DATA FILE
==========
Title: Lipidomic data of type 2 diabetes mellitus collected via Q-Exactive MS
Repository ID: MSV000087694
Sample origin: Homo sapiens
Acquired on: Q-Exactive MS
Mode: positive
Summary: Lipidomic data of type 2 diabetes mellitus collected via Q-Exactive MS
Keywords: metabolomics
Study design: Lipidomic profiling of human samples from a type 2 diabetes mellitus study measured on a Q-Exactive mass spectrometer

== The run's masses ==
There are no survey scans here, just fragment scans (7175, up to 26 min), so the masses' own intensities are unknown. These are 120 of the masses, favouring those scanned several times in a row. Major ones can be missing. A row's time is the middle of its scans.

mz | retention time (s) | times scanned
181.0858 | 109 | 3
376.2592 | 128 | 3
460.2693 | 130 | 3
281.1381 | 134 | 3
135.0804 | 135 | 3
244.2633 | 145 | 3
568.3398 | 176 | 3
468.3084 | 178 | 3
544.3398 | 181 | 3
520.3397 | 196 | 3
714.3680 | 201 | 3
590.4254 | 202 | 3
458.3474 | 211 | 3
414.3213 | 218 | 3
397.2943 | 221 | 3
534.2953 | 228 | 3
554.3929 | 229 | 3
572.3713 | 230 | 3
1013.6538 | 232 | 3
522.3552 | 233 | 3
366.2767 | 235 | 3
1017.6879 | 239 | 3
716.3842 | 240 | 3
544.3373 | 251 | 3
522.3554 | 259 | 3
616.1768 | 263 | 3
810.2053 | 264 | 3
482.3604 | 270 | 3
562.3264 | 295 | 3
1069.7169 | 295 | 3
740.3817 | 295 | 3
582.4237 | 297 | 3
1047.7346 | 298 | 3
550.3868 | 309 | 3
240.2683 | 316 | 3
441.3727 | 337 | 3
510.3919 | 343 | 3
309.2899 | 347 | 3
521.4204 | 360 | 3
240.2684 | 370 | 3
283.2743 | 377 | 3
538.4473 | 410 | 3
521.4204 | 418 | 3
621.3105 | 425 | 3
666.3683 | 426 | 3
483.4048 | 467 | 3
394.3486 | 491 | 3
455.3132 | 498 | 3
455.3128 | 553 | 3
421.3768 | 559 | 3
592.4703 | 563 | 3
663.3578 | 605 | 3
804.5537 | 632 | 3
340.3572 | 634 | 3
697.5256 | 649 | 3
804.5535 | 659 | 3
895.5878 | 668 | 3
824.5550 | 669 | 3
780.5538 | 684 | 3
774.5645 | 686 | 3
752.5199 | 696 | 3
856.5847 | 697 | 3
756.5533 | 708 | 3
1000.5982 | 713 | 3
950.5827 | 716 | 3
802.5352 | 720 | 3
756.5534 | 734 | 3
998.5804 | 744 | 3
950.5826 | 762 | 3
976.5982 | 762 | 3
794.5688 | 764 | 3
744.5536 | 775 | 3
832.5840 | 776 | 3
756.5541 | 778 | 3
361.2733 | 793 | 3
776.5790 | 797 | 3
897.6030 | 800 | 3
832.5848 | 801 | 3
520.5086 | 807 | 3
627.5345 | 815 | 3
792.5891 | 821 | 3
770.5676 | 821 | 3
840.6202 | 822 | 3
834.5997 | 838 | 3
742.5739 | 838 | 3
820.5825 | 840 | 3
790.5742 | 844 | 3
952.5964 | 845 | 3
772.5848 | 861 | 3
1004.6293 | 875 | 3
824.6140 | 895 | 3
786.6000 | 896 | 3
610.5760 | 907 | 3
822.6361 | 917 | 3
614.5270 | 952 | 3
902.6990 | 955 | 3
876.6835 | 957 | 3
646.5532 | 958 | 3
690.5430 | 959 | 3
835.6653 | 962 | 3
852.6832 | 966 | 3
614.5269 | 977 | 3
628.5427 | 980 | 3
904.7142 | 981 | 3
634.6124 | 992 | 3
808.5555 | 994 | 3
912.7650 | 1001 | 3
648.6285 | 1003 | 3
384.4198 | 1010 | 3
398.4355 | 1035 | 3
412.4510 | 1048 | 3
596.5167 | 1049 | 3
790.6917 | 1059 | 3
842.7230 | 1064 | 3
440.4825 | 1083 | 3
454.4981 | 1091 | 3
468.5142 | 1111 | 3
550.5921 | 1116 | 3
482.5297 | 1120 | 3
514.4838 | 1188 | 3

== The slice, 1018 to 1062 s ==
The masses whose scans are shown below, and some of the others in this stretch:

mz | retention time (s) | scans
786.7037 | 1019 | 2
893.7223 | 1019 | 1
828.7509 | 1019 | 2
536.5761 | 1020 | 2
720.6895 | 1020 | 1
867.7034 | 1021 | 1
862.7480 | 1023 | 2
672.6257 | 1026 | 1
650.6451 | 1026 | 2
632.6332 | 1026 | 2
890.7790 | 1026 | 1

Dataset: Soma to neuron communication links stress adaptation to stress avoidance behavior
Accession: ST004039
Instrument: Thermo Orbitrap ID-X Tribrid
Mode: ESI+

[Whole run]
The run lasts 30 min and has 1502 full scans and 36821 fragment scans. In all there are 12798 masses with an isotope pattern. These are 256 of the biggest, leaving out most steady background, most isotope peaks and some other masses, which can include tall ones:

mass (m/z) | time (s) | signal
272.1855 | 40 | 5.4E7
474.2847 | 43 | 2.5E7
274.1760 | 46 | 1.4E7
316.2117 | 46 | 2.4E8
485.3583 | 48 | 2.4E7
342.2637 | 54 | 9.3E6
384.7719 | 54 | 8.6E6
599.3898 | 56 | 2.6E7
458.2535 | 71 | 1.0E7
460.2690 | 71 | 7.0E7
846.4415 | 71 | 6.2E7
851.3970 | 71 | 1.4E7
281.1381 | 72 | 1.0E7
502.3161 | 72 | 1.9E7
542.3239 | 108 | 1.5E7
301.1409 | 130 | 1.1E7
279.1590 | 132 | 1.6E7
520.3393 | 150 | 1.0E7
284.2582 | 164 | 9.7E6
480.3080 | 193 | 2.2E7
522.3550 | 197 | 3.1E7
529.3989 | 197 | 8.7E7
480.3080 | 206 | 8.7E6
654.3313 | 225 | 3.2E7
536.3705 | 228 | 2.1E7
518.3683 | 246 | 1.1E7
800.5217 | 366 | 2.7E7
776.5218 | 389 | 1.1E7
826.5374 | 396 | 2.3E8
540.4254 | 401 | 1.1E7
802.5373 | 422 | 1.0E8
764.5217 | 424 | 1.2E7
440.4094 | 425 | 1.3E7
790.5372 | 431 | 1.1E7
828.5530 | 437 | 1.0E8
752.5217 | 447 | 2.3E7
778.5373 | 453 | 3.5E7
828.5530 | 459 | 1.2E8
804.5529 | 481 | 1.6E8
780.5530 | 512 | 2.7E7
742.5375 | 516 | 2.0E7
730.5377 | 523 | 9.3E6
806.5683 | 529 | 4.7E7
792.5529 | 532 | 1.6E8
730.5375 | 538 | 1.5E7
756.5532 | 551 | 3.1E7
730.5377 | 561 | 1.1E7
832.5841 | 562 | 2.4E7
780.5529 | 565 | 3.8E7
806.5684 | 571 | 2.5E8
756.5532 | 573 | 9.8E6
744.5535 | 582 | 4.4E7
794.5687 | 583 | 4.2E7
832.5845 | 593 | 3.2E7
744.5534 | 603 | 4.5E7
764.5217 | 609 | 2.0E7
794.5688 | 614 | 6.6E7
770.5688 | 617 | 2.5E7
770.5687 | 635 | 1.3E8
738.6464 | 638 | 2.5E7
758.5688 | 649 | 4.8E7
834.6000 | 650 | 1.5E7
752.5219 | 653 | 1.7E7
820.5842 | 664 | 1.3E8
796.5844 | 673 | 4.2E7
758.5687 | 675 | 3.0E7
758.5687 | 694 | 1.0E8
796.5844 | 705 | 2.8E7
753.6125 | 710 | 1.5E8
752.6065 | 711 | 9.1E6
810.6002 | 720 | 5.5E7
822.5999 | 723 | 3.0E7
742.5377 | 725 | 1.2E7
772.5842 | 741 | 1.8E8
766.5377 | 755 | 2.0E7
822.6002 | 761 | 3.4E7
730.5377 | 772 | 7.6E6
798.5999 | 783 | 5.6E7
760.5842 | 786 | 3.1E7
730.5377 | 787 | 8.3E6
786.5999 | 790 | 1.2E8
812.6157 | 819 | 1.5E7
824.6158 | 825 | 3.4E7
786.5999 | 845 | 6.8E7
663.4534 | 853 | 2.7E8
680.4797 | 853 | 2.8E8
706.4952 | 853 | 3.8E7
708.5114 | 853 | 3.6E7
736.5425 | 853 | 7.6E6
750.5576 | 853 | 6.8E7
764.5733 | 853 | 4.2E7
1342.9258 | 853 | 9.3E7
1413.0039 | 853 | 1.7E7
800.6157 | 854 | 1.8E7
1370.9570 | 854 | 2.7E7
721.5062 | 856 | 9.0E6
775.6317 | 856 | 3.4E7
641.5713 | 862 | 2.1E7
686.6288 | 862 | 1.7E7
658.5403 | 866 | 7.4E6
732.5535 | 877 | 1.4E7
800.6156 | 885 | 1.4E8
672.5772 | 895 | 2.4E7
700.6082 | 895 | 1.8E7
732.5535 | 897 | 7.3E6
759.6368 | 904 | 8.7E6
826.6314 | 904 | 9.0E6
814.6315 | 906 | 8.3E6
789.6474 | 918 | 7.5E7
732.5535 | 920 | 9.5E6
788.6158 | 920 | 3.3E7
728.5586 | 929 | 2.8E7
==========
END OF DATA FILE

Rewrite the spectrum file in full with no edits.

Title: Lipidomic data of type 2 diabetes mellitus collected via Q-Exactive MS
Repository ID: MSV000087694
Sample origin: Homo sapiens
Acquired on: Q-Exactive MS
Mode: positive
Summary: Lipidomic data of type 2 diabetes mellitus collected via Q-Exactive MS
Keywords: metabolomics
Study design: Lipidomic profiling of human samples from a type 2 diabetes mellitus study measured on a Q-Exactive mass spectrometer

== The run's masses ==
There are no survey scans here, just fragment scans (7175, up to 26 min), so the masses' own intensities are unknown. These are 120 of the masses, favouring those scanned several times in a row. Major ones can be missing. A row's time is the middle of its scans.

mz | retention time (s) | times scanned
181.0858 | 109 | 3
376.2592 | 128 | 3
460.2693 | 130 | 3
281.1381 | 134 | 3
135.0804 | 135 | 3
244.2633 | 145 | 3
568.3398 | 176 | 3
468.3084 | 178 | 3
544.3398 | 181 | 3
520.3397 | 196 | 3
714.3680 | 201 | 3
590.4254 | 202 | 3
458.3474 | 211 | 3
414.3213 | 218 | 3
397.2943 | 221 | 3
534.2953 | 228 | 3
554.3929 | 229 | 3
572.3713 | 230 | 3
1013.6538 | 232 | 3
522.3552 | 233 | 3
366.2767 | 235 | 3
1017.6879 | 239 | 3
716.3842 | 240 | 3
544.3373 | 251 | 3
522.3554 | 259 | 3
616.1768 | 263 | 3
810.2053 | 264 | 3
482.3604 | 270 | 3
562.3264 | 295 | 3
1069.7169 | 295 | 3
740.3817 | 295 | 3
582.4237 | 297 | 3
1047.7346 | 298 | 3
550.3868 | 309 | 3
240.2683 | 316 | 3
441.3727 | 337 | 3
510.3919 | 343 | 3
309.2899 | 347 | 3
521.4204 | 360 | 3
240.2684 | 370 | 3
283.2743 | 377 | 3
538.4473 | 410 | 3
521.4204 | 418 | 3
621.3105 | 425 | 3
666.3683 | 426 | 3
483.4048 | 467 | 3
394.3486 | 491 | 3
455.3132 | 498 | 3
455.3128 | 553 | 3
421.3768 | 559 | 3
592.4703 | 563 | 3
663.3578 | 605 | 3
804.5537 | 632 | 3
340.3572 | 634 | 3
697.5256 | 649 | 3
804.5535 | 659 | 3
895.5878 | 668 | 3
824.5550 | 669 | 3
780.5538 | 684 | 3
774.5645 | 686 | 3
752.5199 | 696 | 3
856.5847 | 697 | 3
756.5533 | 708 | 3
1000.5982 | 713 | 3
950.5827 | 716 | 3
802.5352 | 720 | 3
756.5534 | 734 | 3
998.5804 | 744 | 3
950.5826 | 762 | 3
976.5982 | 762 | 3
794.5688 | 764 | 3
744.5536 | 775 | 3
832.5840 | 776 | 3
756.5541 | 778 | 3
361.2733 | 793 | 3
776.5790 | 797 | 3
897.6030 | 800 | 3
832.5848 | 801 | 3
520.5086 | 807 | 3
627.5345 | 815 | 3
792.5891 | 821 | 3
770.5676 | 821 | 3
840.6202 | 822 | 3
834.5997 | 838 | 3
742.5739 | 838 | 3
820.5825 | 840 | 3
790.5742 | 844 | 3
952.5964 | 845 | 3
772.5848 | 861 | 3
1004.6293 | 875 | 3
824.6140 | 895 | 3
786.6000 | 896 | 3
610.5760 | 907 | 3
822.6361 | 917 | 3
614.5270 | 952 | 3
902.6990 | 955 | 3
876.6835 | 957 | 3
646.5532 | 958 | 3
690.5430 | 959 | 3
835.6653 | 962 | 3
852.6832 | 966 | 3
614.5269 | 977 | 3
628.5427 | 980 | 3
904.7142 | 981 | 3
634.6124 | 992 | 3
808.5555 | 994 | 3
912.7650 | 1001 | 3
648.6285 | 1003 | 3
384.4198 | 1010 | 3
398.4355 | 1035 | 3
412.4510 | 1048 | 3
596.5167 | 1049 | 3
790.6917 | 1059 | 3
842.7230 | 1064 | 3
440.4825 | 1083 | 3
454.4981 | 1091 | 3
468.5142 | 1111 | 3
550.5921 | 1116 | 3
482.5297 | 1120 | 3
514.4838 | 1188 | 3

== The slice, 1018 to 1062 s ==
The masses whose scans are shown below, and some of the others in this stretch:

mz | retention time (s) | scans
786.7037 | 1019 | 2
893.7223 | 1019 | 1
828.7509 | 1019 | 2
536.5761 | 1020 | 2
720.6895 | 1020 | 1
867.7034 | 1021 | 1
862.7480 | 1023 | 2
672.6257 | 1026 | 1
650.6451 | 1026 | 2
632.6332 | 1026 | 2
890.7790 | 1026 | 1

Dataset: Soma to neuron communication links stress adaptation to stress avoidance behavior
Accession: ST004039
Instrument: Thermo Orbitrap ID-X Tribrid
Mode: ESI+

[Whole run]
The run lasts 30 min and has 1502 full scans and 36821 fragment scans. In all there are 12798 masses with an isotope pattern. These are 256 of the biggest, leaving out most steady background, most isotope peaks and some other masses, which can include tall ones:

mass (m/z) | time (s) | signal
272.1855 | 40 | 5.4E7
474.2847 | 43 | 2.5E7
274.1760 | 46 | 1.4E7
316.2117 | 46 | 2.4E8
485.3583 | 48 | 2.4E7
342.2637 | 54 | 9.3E6
384.7719 | 54 | 8.6E6
599.3898 | 56 | 2.6E7
458.2535 | 71 | 1.0E7
460.2690 | 71 | 7.0E7
846.4415 | 71 | 6.2E7
851.3970 | 71 | 1.4E7
281.1381 | 72 | 1.0E7
502.3161 | 72 | 1.9E7
542.3239 | 108 | 1.5E7
301.1409 | 130 | 1.1E7
279.1590 | 132 | 1.6E7
520.3393 | 150 | 1.0E7
284.2582 | 164 | 9.7E6
480.3080 | 193 | 2.2E7
522.3550 | 197 | 3.1E7
529.3989 | 197 | 8.7E7
480.3080 | 206 | 8.7E6
654.3313 | 225 | 3.2E7
536.3705 | 228 | 2.1E7
518.3683 | 246 | 1.1E7
800.5217 | 366 | 2.7E7
776.5218 | 389 | 1.1E7
826.5374 | 396 | 2.3E8
540.4254 | 401 | 1.1E7
802.5373 | 422 | 1.0E8
764.5217 | 424 | 1.2E7
440.4094 | 425 | 1.3E7
790.5372 | 431 | 1.1E7
828.5530 | 437 | 1.0E8
752.5217 | 447 | 2.3E7
778.5373 | 453 | 3.5E7
828.5530 | 459 | 1.2E8
804.5529 | 481 | 1.6E8
780.5530 | 512 | 2.7E7
742.5375 | 516 | 2.0E7
730.5377 | 523 | 9.3E6
806.5683 | 529 | 4.7E7
792.5529 | 532 | 1.6E8
730.5375 | 538 | 1.5E7
756.5532 | 551 | 3.1E7
730.5377 | 561 | 1.1E7
832.5841 | 562 | 2.4E7
780.5529 | 565 | 3.8E7
806.5684 | 571 | 2.5E8
756.5532 | 573 | 9.8E6
744.5535 | 582 | 4.4E7
794.5687 | 583 | 4.2E7
832.5845 | 593 | 3.2E7
744.5534 | 603 | 4.5E7
764.5217 | 609 | 2.0E7
794.5688 | 614 | 6.6E7
770.5688 | 617 | 2.5E7
770.5687 | 635 | 1.3E8
738.6464 | 638 | 2.5E7
758.5688 | 649 | 4.8E7
834.6000 | 650 | 1.5E7
752.5219 | 653 | 1.7E7
820.5842 | 664 | 1.3E8
796.5844 | 673 | 4.2E7
758.5687 | 675 | 3.0E7
758.5687 | 694 | 1.0E8
796.5844 | 705 | 2.8E7
753.6125 | 710 | 1.5E8
752.6065 | 711 | 9.1E6
810.6002 | 720 | 5.5E7
822.5999 | 723 | 3.0E7
742.5377 | 725 | 1.2E7
772.5842 | 741 | 1.8E8
766.5377 | 755 | 2.0E7
822.6002 | 761 | 3.4E7
730.5377 | 772 | 7.6E6
798.5999 | 783 | 5.6E7
760.5842 | 786 | 3.1E7
730.5377 | 787 | 8.3E6
786.5999 | 790 | 1.2E8
812.6157 | 819 | 1.5E7
824.6158 | 825 | 3.4E7
786.5999 | 845 | 6.8E7
663.4534 | 853 | 2.7E8
680.4797 | 853 | 2.8E8
706.4952 | 853 | 3.8E7
708.5114 | 853 | 3.6E7
736.5425 | 853 | 7.6E6
750.5576 | 853 | 6.8E7
764.5733 | 853 | 4.2E7
1342.9258 | 853 | 9.3E7
1413.0039 | 853 | 1.7E7
800.6157 | 854 | 1.8E7
1370.9570 | 854 | 2.7E7
721.5062 | 856 | 9.0E6
775.6317 | 856 | 3.4E7
641.5713 | 862 | 2.1E7
686.6288 | 862 | 1.7E7
658.5403 | 866 | 7.4E6
732.5535 | 877 | 1.4E7
800.6156 | 885 | 1.4E8
672.5772 | 895 | 2.4E7
700.6082 | 895 | 1.8E7
732.5535 | 897 | 7.3E6
759.6368 | 904 | 8.7E6
826.6314 | 904 | 9.0E6
814.6315 | 906 | 8.3E6
789.6474 | 918 | 7.5E7
732.5535 | 920 | 9.5E6
788.6158 | 920 | 3.3E7
728.5586 | 929 | 2.8E7